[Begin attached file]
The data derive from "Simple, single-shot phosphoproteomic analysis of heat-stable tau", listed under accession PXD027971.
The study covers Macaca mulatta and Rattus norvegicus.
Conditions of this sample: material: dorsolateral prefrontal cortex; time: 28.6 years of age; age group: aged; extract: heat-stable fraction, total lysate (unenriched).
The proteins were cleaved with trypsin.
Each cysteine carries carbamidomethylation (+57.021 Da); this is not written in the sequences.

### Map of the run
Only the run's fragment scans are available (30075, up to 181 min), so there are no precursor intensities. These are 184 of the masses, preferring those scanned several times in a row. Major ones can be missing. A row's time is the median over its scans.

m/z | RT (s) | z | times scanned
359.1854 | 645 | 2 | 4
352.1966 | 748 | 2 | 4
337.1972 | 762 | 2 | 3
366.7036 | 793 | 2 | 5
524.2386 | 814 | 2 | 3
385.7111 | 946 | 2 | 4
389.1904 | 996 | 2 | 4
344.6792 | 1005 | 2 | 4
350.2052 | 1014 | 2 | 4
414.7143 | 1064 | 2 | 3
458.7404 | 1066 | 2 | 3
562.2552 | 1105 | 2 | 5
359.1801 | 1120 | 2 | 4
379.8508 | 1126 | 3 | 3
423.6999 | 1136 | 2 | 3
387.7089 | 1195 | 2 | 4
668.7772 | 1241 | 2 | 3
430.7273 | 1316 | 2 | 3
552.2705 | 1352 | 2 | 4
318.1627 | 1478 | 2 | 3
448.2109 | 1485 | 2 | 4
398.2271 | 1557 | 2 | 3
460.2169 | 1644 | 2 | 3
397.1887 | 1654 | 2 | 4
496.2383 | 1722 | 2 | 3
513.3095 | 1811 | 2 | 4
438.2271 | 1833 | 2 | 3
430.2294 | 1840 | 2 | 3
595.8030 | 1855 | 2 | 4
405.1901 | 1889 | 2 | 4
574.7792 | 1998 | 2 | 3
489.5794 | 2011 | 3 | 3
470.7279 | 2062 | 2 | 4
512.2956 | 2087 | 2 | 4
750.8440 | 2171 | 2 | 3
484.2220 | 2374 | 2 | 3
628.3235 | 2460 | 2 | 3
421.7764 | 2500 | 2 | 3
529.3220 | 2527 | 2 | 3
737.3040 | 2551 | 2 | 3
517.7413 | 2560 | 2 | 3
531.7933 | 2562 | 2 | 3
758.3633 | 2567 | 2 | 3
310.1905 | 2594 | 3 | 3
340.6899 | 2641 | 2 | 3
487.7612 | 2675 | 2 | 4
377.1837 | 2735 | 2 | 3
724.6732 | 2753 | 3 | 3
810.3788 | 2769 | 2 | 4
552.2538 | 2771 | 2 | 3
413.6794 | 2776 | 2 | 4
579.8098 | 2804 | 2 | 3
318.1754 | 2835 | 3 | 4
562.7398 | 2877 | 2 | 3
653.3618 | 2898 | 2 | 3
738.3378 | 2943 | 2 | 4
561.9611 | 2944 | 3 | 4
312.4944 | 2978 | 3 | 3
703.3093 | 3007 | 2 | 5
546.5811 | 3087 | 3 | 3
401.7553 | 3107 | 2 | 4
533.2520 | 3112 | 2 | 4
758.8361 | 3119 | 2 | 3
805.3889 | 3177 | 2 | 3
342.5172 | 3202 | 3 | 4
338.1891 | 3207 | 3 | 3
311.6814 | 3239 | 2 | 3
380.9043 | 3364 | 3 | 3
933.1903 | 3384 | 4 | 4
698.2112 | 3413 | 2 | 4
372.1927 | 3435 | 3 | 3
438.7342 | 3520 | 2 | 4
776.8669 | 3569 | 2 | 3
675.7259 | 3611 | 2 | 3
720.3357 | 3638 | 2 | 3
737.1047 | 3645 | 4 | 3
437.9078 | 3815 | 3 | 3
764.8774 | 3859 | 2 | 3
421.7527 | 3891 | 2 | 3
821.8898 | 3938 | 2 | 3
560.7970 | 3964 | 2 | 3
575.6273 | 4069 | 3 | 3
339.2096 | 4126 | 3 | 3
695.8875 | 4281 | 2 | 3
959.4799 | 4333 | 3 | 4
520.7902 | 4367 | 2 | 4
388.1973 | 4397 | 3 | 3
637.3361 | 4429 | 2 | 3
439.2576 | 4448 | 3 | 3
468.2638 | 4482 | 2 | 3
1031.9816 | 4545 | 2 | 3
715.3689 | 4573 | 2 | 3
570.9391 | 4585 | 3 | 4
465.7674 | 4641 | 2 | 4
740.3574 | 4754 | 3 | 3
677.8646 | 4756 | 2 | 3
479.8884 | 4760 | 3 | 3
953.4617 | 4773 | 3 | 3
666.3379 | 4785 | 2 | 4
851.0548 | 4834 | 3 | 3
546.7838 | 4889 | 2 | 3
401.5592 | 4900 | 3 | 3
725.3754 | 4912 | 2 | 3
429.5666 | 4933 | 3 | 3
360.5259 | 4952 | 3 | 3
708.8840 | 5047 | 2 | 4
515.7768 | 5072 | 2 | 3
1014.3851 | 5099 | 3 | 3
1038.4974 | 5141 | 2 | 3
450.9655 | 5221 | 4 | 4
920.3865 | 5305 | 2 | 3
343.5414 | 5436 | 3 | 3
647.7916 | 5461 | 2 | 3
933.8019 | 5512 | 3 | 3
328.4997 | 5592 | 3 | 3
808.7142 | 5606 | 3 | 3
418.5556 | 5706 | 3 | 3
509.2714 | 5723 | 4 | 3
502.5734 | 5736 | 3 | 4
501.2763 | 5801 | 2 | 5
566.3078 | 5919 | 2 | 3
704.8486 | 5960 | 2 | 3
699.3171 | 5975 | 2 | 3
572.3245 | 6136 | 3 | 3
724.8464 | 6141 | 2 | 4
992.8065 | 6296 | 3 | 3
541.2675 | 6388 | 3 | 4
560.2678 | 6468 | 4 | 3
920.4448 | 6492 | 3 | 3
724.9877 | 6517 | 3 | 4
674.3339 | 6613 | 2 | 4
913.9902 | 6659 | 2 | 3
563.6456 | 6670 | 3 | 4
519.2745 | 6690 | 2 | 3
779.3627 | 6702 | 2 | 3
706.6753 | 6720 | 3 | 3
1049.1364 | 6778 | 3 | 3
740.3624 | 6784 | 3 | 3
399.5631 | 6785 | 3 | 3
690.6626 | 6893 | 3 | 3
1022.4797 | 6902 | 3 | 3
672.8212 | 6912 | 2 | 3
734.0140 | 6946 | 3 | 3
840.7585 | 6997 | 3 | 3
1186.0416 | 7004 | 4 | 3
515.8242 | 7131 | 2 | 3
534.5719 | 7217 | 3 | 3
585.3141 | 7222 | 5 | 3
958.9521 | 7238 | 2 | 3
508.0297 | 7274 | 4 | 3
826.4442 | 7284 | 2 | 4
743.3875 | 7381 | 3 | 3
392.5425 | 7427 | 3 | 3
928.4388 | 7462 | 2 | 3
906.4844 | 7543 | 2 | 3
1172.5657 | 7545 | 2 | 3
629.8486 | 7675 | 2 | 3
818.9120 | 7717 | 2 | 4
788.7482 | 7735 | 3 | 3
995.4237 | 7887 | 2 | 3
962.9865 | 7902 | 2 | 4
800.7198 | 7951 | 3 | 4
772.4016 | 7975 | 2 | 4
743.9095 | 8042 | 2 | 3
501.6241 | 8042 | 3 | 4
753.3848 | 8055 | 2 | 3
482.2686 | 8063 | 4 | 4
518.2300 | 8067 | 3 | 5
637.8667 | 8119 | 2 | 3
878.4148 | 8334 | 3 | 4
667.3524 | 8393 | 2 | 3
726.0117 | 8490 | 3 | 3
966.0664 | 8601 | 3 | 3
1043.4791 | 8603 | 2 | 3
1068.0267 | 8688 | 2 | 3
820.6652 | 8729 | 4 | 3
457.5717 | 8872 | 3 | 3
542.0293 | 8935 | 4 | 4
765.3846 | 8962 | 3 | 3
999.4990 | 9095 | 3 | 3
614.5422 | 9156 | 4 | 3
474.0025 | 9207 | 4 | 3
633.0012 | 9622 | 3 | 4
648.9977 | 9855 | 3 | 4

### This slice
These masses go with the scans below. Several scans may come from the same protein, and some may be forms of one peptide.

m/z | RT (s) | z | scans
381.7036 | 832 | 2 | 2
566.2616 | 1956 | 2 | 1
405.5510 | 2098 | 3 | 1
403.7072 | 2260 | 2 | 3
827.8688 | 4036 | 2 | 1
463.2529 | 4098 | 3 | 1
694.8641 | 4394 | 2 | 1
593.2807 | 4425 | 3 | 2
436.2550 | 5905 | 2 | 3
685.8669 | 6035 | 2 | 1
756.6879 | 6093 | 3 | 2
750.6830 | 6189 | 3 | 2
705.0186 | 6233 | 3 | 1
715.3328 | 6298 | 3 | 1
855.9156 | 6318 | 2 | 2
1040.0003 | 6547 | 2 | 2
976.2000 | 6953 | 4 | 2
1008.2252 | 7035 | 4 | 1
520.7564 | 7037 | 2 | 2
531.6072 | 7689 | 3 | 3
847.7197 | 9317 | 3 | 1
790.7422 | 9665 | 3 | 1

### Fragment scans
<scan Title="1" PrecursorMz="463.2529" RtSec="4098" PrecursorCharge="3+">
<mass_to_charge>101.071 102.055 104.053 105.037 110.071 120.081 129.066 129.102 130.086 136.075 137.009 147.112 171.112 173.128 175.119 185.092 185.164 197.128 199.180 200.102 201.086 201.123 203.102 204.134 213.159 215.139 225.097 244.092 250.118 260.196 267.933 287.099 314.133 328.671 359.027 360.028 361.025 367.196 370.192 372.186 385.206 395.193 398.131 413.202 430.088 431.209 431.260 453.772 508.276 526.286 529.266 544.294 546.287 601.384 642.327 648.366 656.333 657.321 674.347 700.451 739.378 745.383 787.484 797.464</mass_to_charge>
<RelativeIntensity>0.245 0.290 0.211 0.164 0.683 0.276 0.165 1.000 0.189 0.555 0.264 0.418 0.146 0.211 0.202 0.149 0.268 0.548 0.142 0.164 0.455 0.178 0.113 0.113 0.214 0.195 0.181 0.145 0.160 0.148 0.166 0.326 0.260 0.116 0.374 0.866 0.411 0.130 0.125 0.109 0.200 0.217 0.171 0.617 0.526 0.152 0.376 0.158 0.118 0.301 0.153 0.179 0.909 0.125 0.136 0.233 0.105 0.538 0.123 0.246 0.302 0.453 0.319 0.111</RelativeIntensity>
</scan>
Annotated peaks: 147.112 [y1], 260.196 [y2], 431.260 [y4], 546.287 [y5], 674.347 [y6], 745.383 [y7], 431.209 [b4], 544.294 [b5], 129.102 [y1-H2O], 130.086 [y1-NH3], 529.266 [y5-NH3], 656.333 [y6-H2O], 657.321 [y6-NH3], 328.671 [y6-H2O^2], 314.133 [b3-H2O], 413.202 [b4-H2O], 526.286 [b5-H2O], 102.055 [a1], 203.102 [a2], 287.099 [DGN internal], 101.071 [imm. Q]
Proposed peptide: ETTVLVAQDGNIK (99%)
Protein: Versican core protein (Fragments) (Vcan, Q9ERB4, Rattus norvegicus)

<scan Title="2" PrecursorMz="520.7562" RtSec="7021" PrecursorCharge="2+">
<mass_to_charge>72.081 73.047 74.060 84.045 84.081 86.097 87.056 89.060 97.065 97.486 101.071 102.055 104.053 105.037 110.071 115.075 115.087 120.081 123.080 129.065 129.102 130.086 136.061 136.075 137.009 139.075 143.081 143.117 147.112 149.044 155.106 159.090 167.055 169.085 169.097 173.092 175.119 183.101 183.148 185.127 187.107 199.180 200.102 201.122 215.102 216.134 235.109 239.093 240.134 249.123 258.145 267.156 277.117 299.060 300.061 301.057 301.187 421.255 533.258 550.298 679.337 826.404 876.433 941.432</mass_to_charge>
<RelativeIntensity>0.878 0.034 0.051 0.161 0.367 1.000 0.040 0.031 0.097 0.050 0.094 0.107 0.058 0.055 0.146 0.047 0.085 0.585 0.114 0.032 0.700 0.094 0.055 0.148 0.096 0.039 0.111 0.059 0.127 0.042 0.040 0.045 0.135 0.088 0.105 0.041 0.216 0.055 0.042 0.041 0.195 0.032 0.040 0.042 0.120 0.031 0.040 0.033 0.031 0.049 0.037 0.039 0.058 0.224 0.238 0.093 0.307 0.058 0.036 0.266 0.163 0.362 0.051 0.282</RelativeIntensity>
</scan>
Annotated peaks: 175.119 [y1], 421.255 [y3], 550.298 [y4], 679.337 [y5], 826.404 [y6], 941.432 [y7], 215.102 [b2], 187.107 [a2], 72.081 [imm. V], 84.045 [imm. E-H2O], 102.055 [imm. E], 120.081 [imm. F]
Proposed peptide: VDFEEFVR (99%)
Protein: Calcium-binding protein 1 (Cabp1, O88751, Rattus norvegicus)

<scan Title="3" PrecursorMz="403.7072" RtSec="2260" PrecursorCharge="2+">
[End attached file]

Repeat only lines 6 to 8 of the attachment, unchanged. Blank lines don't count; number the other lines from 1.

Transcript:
### Map of the run
Only the run's fragment scans are available (30075, up to 181 min), so there are no precursor intensities. These are 184 of the masses, preferring those scanned several times in a row. Major ones can be missing. A row's time is the median over its scans.

m/z | RT (s) | z | times scanned